US Fed's vice chair backs further rate hikes

US Fed's vice chair backs further rate hikes

President Trump went after Federal Reserve Chairman Jerome Powell on Tuesday, blaming him for threatening US economic growth.

The US economy is in good shape to keep expanding, but more interest rate increases will be needed to maintain that trajectory without inflation, newly-installed Federal Reserve Vice Chairman Richard Clarida said on Thursday (Oct 25).

While the Fed continues to signal higher interest rates, President Trump remains critical.

Asked if he regrets nominating Powell to his Fed chairmanship, Trump told the WSJ: "Too early to tell, but maybe".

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After years in which the central bank held rates very low to boost economic growth and hiring, the Fed's current policy stance was providing support to an economy that no longer needed it, Mr. Clarida said in a speech at the Peterson Institute for International Economics. Raising rates now will also give the Fed room to act if growth does hit a wall in a year or two. Mr Trump has previously called Fed policies "crazy".

New Federal Reserve vice chair Richard Clarida on Thursday said he'd support "some further" increase in interest rates as the best way to nurse the current USA recovery along while guarding against any jump in inflation. A Reuters report yesterday said the savvy Fed chair had at least 33 meetings with members of Congress in June, July and August, according to Fed calendars, and had three times as many congressional meetings in his first seven months in office as did his predecessor, Janet Yellen.

"He was supposed to be a low-interest-rate guy". In an interview with Fox Business News last week, the president said, "I put him there and maybe it's right, maybe it's wrong but I put him there". Though critics have blamed Trump's comments for the sharp fall in U.S. stock markets, White House officials have dismissed them as a natural correction after long run of rising share prices. It was the third increase this year and the eighth since December 2015, when the Fed started inching rates up from effectively zero percent. "I don't like all of this work that we're putting into the economy and then I see rates going up".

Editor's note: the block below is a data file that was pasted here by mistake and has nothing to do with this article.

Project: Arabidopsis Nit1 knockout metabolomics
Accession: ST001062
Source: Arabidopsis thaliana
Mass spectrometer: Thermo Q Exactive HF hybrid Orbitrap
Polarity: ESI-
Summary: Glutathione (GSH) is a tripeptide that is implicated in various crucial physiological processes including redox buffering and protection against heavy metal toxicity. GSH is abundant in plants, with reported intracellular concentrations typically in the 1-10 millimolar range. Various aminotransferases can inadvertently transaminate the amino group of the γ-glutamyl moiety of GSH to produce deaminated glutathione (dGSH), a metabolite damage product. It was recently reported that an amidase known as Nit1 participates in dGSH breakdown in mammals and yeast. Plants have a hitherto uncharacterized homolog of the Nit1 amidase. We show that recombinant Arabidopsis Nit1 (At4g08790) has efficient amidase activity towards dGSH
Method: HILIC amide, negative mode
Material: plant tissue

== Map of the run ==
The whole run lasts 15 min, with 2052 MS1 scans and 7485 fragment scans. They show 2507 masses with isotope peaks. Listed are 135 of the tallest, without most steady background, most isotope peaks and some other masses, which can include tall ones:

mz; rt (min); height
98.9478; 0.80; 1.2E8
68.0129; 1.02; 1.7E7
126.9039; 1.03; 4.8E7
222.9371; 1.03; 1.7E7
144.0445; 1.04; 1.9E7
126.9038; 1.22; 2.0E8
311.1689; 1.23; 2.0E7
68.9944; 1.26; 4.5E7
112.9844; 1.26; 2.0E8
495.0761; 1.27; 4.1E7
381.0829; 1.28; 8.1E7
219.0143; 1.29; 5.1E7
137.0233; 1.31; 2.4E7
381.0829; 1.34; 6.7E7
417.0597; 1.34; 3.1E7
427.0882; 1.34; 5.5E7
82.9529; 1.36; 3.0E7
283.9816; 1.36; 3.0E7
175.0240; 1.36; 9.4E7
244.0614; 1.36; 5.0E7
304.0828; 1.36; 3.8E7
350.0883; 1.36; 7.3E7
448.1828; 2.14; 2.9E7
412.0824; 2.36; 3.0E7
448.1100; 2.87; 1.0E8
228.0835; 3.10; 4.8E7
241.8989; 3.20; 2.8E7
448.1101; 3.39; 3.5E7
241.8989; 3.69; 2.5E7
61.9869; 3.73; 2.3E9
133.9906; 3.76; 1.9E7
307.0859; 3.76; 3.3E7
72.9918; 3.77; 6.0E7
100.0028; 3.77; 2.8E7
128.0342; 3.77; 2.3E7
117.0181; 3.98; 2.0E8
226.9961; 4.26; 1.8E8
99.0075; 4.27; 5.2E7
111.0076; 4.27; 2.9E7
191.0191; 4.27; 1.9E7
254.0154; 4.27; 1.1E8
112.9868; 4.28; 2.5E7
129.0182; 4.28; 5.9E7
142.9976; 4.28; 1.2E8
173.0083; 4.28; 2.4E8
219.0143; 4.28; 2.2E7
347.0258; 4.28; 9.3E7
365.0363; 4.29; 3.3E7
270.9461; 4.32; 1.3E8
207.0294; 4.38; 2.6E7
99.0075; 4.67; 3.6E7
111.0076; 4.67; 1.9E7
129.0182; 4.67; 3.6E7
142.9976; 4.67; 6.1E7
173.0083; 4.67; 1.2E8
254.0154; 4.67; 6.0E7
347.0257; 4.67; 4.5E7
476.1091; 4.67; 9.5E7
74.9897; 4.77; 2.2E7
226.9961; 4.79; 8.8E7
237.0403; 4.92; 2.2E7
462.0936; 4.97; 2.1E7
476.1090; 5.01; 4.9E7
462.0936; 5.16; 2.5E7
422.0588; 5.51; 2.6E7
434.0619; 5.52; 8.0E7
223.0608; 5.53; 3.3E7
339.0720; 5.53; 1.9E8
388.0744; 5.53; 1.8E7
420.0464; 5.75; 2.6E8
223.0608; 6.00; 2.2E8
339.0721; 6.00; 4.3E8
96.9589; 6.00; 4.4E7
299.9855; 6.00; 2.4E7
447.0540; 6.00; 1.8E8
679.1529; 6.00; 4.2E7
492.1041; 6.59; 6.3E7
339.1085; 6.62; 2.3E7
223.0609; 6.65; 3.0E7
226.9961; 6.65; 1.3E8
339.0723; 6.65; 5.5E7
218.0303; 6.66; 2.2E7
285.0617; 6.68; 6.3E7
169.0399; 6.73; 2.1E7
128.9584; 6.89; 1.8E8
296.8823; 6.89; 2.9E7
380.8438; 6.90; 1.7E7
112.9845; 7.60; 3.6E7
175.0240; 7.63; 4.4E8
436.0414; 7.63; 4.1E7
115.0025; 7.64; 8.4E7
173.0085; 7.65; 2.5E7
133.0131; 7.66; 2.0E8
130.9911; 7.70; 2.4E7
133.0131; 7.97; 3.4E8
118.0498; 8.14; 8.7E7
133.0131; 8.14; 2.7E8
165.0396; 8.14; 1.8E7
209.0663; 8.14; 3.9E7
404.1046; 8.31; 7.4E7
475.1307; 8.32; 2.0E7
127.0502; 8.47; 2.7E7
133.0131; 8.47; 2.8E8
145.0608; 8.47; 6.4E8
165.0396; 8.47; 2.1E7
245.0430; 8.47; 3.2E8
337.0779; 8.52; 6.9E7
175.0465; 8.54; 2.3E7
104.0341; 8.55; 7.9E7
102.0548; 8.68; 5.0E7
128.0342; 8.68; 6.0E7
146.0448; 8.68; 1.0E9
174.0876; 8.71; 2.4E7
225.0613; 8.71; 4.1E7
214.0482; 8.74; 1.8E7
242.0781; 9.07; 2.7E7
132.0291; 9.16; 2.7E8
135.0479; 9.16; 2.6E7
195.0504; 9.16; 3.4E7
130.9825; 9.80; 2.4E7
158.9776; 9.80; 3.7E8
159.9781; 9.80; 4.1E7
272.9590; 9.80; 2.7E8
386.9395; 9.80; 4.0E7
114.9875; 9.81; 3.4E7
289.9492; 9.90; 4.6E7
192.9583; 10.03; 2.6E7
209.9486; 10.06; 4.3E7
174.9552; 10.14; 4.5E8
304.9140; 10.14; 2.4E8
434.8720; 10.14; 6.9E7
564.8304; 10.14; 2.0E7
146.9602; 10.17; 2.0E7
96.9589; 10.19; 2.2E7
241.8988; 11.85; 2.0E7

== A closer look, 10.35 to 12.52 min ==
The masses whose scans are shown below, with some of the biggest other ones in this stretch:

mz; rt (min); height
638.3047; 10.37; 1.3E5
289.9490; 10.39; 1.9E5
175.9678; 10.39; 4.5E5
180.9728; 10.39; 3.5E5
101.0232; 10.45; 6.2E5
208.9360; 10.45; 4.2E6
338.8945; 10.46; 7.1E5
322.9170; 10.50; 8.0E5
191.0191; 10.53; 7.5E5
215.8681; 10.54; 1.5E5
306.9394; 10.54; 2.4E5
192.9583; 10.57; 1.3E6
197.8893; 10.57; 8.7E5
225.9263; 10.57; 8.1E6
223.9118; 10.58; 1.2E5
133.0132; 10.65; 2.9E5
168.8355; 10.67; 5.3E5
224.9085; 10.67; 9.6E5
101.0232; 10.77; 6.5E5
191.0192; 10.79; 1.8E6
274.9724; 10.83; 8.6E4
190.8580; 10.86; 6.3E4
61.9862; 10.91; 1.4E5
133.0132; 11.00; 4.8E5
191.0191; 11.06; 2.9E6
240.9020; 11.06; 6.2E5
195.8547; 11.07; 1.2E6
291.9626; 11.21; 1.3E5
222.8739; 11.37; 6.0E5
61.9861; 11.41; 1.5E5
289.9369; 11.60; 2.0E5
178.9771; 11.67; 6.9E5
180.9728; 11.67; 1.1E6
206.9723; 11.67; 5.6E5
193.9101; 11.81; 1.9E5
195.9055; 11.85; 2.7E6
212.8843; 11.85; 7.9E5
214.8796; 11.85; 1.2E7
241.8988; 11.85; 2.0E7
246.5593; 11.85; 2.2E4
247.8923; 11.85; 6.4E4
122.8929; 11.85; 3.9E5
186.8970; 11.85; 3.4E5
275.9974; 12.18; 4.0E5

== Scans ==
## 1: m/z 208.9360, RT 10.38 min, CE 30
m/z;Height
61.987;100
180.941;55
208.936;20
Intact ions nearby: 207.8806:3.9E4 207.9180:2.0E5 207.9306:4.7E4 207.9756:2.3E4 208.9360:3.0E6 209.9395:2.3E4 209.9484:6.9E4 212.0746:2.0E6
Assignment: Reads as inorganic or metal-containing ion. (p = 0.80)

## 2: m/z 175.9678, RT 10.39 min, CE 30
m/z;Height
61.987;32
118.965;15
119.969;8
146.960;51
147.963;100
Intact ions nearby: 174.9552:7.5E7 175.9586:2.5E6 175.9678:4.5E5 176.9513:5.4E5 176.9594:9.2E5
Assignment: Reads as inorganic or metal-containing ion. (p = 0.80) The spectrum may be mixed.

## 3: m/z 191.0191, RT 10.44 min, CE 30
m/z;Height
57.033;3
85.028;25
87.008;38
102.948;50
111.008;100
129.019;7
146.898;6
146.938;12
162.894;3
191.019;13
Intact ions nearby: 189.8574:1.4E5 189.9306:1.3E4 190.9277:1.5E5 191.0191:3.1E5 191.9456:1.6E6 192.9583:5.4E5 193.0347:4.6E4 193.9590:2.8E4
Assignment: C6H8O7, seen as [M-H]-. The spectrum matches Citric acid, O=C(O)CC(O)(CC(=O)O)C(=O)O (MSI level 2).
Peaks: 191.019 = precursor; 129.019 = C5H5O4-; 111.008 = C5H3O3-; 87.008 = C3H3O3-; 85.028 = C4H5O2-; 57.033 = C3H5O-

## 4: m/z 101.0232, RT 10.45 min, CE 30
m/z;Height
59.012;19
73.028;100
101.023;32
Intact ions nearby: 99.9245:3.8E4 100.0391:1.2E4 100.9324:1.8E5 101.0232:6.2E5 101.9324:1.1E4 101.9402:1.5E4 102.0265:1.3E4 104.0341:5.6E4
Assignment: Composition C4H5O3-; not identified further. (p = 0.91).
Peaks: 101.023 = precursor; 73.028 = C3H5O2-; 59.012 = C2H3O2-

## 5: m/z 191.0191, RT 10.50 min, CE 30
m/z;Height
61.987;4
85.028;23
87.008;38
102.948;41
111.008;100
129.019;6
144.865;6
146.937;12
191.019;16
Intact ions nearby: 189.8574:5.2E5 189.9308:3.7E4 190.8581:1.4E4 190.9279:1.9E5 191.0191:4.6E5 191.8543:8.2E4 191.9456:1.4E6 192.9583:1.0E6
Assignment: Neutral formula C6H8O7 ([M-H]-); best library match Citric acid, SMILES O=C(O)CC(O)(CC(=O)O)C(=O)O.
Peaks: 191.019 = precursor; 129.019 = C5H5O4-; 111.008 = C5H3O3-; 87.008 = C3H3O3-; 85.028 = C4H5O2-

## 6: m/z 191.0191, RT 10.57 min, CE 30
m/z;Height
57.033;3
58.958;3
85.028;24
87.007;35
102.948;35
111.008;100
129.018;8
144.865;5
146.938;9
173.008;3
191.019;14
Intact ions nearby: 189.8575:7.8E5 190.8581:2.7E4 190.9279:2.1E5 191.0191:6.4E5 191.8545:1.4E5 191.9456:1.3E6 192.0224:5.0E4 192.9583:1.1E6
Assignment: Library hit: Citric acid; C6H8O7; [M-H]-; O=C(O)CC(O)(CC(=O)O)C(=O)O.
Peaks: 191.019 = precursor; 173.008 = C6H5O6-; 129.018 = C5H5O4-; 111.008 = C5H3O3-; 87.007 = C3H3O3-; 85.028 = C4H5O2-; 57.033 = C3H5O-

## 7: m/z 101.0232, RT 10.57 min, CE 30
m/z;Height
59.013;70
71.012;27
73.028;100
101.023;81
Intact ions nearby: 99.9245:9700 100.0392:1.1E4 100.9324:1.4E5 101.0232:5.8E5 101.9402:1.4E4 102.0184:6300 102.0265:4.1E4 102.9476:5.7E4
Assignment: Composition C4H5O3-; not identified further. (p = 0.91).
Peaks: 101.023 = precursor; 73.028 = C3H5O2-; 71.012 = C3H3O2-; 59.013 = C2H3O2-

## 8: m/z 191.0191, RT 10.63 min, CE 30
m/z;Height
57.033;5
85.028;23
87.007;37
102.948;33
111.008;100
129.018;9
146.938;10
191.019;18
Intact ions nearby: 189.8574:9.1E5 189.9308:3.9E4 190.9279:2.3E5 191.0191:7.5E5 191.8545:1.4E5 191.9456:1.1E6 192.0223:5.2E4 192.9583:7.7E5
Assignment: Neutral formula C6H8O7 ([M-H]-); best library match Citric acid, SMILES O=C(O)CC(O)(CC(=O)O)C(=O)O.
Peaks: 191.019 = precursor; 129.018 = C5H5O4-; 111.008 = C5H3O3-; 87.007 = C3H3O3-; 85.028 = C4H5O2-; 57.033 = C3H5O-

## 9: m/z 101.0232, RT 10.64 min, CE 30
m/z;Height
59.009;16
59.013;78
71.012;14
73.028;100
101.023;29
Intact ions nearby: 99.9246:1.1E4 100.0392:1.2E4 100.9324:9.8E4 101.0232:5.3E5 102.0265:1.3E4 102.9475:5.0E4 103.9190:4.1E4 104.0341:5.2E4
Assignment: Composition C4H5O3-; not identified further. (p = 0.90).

Economists have generally given Powell high marks on his performance, arguing the Fed is acting wisely by gradually returning monetary policy to normal levels after the worst recession in 75 years. "Trend growth in the economy may well be faster and the structural rate of unemployment lower than I would have thought several years ago". He can't remove Fed governors, including Powell, except for ill-defined "cause", and the Senate must confirm replacements. "And because there's a lot of uncertainty about what neutral is, if you read between the lines, it's conceivable that you could make the case that as they approach neutrality they could go a little slower".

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